at least one auxiliary bias current source coupled to a first electrical connection between the first amplifier stage and the second amplifier stage through which the second amplifier stage receives the first output voltage, and coupled to a second electrical connection between the first amplifier stage and the second amplifier stage through which the second amplifier stage receives the second output voltage,
wherein the at least one auxiliary bias current source causes that: a first predetermined current is drawn at the first electrical connection between the first amplifier stage and the second amplifier stage through which the second amplifier stage receives the first output voltage, and a second predetermined current is drawn at the second electrical connection between the first amplifier stage and the second amplifier stage through which the second amplifier stage receives the second output voltage, and
wherein the first electrical connection and the second electrical connection are arranged independently from each other.

2. The analog variable amplifier of claim 1, wherein the first amplifier stage includes a first output transistor for outputting the first output voltage and a second output transistor for outputting the second output voltage.

3. The analog variable amplifier of claim 2, wherein the first amplifier stage further includes a first input transistor for amplifying the bias current depending on the magnitude of the first input voltage and a second input transistor for amplifying the bias current depending on the magnitude of the second input voltage.

4. The analog variable amplifier of claim 2, wherein the first amplifier stage further includes at least one passive load.

5. The analog variable amplifier of claim 2, wherein the first input transistor and the second input transistor are P-type Metal-Oxide Semiconductor (PMOS) transistors.

6. The analog variable amplifier of claim 2, wherein the first input transistor and the second input transistor are N-type Metal-Oxide Semiconductor (NMOS) transistors.

7. The analog variable amplifier of claim 1, wherein the second amplifier stage includes a first transistor for receiving the first output voltage and a second transistor for receiving the second output voltage.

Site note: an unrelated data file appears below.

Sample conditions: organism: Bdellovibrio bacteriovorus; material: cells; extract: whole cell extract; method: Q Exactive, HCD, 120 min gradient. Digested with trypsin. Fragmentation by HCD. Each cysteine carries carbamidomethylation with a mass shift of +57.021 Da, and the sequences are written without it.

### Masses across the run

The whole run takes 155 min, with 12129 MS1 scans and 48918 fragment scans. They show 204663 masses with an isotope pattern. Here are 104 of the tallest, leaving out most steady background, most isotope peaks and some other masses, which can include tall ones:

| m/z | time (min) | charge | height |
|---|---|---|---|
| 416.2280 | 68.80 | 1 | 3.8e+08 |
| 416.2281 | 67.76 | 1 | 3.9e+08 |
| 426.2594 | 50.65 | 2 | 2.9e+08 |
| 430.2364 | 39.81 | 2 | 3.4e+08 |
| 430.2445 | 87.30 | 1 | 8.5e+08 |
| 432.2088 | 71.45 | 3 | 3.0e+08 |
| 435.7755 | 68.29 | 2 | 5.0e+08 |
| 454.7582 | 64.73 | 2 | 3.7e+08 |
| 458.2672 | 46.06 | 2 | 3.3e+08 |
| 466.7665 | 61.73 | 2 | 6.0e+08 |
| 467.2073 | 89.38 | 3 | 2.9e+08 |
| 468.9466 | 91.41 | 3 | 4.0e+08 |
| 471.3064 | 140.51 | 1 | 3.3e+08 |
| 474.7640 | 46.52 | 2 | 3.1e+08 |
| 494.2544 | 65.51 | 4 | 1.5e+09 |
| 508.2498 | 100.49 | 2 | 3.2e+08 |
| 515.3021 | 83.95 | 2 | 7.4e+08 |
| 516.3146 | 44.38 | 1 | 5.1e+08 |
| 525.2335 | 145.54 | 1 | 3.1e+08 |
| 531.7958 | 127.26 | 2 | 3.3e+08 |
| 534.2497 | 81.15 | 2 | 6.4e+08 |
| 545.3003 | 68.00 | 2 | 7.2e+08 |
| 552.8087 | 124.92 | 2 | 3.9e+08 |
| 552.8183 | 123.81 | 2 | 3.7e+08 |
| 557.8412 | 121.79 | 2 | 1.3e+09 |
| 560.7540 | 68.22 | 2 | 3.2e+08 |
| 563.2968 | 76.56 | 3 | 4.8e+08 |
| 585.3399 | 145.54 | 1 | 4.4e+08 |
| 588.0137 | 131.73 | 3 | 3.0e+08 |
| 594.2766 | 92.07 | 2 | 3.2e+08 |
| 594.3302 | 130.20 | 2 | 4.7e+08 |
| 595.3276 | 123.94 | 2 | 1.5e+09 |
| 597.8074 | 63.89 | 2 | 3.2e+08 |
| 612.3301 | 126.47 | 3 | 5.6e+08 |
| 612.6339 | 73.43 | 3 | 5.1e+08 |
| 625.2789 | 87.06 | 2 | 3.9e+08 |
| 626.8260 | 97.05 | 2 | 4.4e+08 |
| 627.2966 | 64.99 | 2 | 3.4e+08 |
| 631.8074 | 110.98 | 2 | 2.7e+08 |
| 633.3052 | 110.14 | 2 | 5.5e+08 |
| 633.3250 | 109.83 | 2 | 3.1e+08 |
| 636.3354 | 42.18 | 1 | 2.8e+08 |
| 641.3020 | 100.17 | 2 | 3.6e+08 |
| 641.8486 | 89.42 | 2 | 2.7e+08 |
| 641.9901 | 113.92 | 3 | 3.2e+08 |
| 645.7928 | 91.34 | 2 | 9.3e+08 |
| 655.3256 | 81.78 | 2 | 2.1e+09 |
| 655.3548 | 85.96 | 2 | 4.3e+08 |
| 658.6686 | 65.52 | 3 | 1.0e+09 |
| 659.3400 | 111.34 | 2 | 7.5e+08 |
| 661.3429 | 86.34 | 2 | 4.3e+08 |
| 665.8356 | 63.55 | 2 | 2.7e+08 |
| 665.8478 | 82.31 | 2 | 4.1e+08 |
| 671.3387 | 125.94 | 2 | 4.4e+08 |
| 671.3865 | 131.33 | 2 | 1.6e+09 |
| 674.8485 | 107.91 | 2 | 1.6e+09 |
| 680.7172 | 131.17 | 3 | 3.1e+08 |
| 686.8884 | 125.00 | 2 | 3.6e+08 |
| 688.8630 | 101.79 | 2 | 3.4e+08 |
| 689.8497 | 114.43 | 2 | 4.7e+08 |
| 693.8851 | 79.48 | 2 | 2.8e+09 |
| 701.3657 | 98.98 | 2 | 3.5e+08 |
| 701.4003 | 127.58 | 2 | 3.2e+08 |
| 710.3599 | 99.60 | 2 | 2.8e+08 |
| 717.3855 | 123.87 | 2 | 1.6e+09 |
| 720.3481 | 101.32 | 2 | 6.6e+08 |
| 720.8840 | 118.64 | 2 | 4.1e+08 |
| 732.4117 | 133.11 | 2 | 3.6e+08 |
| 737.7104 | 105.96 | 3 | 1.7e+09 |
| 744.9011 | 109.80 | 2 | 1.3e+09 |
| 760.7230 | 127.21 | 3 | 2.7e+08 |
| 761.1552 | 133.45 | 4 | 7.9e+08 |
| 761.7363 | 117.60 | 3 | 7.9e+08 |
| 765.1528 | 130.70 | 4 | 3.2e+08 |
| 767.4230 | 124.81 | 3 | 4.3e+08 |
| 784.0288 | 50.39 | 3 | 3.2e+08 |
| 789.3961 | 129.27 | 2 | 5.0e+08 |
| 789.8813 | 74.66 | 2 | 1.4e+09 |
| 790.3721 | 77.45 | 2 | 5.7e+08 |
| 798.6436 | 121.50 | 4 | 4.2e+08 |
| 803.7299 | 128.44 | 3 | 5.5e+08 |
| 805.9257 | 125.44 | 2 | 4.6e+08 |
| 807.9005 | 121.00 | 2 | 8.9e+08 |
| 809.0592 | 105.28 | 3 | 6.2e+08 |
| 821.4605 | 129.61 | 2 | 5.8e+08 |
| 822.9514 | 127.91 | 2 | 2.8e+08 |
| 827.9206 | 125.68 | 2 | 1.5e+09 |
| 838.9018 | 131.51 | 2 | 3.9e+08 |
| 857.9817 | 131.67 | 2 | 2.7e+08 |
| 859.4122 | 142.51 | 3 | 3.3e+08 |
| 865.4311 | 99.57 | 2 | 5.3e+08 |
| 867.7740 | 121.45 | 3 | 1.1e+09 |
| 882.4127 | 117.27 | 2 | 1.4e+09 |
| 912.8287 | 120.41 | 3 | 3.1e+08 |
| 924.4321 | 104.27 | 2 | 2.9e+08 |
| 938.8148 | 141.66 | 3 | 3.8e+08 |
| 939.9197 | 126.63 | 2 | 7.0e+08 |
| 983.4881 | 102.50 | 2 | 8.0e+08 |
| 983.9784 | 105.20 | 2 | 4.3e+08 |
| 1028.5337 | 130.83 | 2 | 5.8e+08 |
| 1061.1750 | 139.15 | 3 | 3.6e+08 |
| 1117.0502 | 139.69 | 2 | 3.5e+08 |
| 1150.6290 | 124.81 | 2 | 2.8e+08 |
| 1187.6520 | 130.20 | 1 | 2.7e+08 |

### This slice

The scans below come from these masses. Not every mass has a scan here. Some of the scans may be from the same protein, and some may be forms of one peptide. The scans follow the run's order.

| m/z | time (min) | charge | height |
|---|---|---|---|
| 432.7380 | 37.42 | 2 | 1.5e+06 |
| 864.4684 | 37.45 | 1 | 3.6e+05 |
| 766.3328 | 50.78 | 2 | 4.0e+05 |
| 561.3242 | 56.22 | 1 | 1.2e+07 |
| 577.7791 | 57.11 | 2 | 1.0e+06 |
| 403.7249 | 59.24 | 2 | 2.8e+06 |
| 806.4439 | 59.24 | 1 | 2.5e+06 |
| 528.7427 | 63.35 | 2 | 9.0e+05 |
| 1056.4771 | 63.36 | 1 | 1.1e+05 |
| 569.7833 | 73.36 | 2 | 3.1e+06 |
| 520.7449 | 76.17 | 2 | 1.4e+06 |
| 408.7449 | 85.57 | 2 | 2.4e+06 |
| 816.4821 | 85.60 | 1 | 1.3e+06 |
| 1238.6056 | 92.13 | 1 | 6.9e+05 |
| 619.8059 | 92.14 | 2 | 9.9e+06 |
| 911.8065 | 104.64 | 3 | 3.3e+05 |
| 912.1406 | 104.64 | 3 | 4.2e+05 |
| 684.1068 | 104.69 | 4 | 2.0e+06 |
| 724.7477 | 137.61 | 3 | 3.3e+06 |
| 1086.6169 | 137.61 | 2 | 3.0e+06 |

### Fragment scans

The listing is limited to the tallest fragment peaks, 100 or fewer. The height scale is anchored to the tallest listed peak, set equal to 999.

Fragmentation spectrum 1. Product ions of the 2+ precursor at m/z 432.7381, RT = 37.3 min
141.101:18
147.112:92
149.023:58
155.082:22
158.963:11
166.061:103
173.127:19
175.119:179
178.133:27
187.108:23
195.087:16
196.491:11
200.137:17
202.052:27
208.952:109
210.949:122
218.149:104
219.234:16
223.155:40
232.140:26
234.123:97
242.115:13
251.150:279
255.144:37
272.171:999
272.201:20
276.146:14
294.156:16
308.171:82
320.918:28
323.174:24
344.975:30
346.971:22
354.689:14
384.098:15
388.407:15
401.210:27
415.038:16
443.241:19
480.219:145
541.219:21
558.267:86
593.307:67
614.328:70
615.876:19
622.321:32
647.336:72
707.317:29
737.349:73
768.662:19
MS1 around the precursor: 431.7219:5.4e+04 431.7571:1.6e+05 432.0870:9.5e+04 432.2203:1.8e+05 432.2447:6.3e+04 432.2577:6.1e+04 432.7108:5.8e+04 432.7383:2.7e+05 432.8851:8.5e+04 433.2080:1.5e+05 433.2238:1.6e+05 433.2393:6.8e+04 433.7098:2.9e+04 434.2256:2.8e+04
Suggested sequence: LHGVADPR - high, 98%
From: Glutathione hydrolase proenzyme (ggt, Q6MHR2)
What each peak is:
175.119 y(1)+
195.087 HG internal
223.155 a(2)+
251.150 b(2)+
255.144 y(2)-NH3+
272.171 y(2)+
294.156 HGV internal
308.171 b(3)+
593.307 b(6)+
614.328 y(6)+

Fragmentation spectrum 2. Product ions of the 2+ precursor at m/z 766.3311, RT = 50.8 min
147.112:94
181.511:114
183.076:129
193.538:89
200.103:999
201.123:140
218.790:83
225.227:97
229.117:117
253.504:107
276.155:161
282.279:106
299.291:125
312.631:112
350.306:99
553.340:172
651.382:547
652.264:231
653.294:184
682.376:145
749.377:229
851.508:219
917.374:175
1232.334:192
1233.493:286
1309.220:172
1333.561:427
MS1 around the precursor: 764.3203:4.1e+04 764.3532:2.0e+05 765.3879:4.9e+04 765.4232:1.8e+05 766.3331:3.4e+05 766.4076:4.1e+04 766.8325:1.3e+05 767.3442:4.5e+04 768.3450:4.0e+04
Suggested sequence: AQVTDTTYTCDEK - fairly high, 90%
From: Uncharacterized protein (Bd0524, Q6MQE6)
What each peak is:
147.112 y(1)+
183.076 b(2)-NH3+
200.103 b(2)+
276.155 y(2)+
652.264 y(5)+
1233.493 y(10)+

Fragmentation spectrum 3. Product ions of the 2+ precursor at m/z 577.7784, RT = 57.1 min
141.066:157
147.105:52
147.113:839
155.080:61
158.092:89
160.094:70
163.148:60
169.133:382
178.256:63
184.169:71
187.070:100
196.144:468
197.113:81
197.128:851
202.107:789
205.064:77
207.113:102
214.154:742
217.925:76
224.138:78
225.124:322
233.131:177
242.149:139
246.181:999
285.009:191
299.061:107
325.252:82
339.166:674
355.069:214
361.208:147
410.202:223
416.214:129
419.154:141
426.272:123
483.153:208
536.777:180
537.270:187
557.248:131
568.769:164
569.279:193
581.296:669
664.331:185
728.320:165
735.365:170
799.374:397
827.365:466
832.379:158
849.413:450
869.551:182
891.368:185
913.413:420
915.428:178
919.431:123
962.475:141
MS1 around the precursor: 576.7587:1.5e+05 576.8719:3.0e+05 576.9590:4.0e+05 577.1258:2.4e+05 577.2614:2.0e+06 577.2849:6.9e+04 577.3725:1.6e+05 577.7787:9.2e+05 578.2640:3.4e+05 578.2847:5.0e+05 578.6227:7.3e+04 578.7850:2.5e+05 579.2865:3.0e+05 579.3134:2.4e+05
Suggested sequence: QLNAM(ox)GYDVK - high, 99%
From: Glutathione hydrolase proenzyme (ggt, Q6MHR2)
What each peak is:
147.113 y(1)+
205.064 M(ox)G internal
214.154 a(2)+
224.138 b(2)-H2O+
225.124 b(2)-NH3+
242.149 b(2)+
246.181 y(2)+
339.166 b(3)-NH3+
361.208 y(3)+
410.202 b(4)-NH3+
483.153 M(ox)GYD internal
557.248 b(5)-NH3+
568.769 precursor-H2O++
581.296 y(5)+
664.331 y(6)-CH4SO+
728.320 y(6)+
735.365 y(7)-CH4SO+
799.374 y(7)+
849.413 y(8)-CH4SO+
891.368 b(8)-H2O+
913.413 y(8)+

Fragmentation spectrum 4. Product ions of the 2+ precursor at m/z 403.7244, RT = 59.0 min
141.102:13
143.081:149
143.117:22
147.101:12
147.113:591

8. The analog variable amplifier of claim 7, wherein the second amplifier stage includes a third transistor for amplifying the received first output voltage and a fourth transistor for amplifying the received second output voltage.

9. The analog variable amplifier of claim 7, wherein the second amplifier stage further includes at least one passive load.

10. The analog variable amplifier of claim 7, wherein the first transistor and the second transistor are P-type Metal-Oxide Semiconductor (PMOS) transistors.

11. The analog variable amplifier of claim 7, wherein the first transistor and the second transistor are N-type Metal-Oxide Semiconductor (NMOS) transistors.

12. The analog variable amplifier of claim 1, wherein the at least one auxiliary bias current source is configured to:

provide a predetermined current to the first electrical connection between the first amplifier stage and the second amplifier stage through which the second amplifier stage receives the first output voltage, and
provide the predetermined current to the second electrical connection between the first amplifier stage and the second amplifier stage through which the second amplifier stage receives the second output voltage.

13. The analog variable amplifier of claim 12, wherein the predetermined current is smaller than the bias current.

14. The analog variable amplifier of claim 13, wherein the predetermined current is smaller than one of 1/10 and 1/100 of the bias current.

15. The analog variable amplifier of claim 12, wherein the predetermined current prevents a voltage of transistors of the first amplifier stage from dropping down to a threshold or less.

16. The analog variable amplifier of claim 1, wherein the predetermined current is smaller than the bias current.

17. The analog variable amplifier of claim 16, wherein the predetermined current is smaller than one of 1/10 and 1/100 of the bias current.

18. The analog variable amplifier of claim 1, wherein the predetermined current prevents a voltage of transistors of the first amplifier stage from dropping down to a threshold or less.

19. The analog variable amplifier of claim 1, wherein the second amplifier stage performs class-A amplification.

Referenced Cited

U.S. Patent Documents

6400207 June 4, 2002 Ivanov et al.
7365600 April 29, 2008 Lokere
7711128 May 4, 2010 Hagino
7816992 October 19, 2010 Tanaka et al.
8237693 August 7, 2012 Nishimura
8330199 December 11, 2012 Kamakura et al.
8461922 June 11, 2013 Norman
8791758 July 29, 2014 Foroudi
8872586 October 28, 2014 Hsieh
9390671 July 12, 2016 Min et al.

Foreign Patent Documents

0 168 198 January 1986 EP
2-92008 March 1990 JP

Patent History

Patent number: 9871492
Type: Grant
Filed: May 14, 2015
Date of Patent: Jan 16, 2018
Patent Publication Number: 20150249435
Assignee: Samsung Electronics Co., Ltd. (Suwon-si)
Inventors: Jong-Woo Lee (Seoul), Byung-Hak Cho (Seongnam-si), Jae-Hyun Lim (Seoul)
Primary Examiner: Henry Choe
Application Number: 14/712,267

Classifications

Current U.S. Class: Including Differential Amplifier (330/252)
International Classification: H03F 3/45 (20060101); H03F 3/183 (20060101); H03G 3/30 (20060101);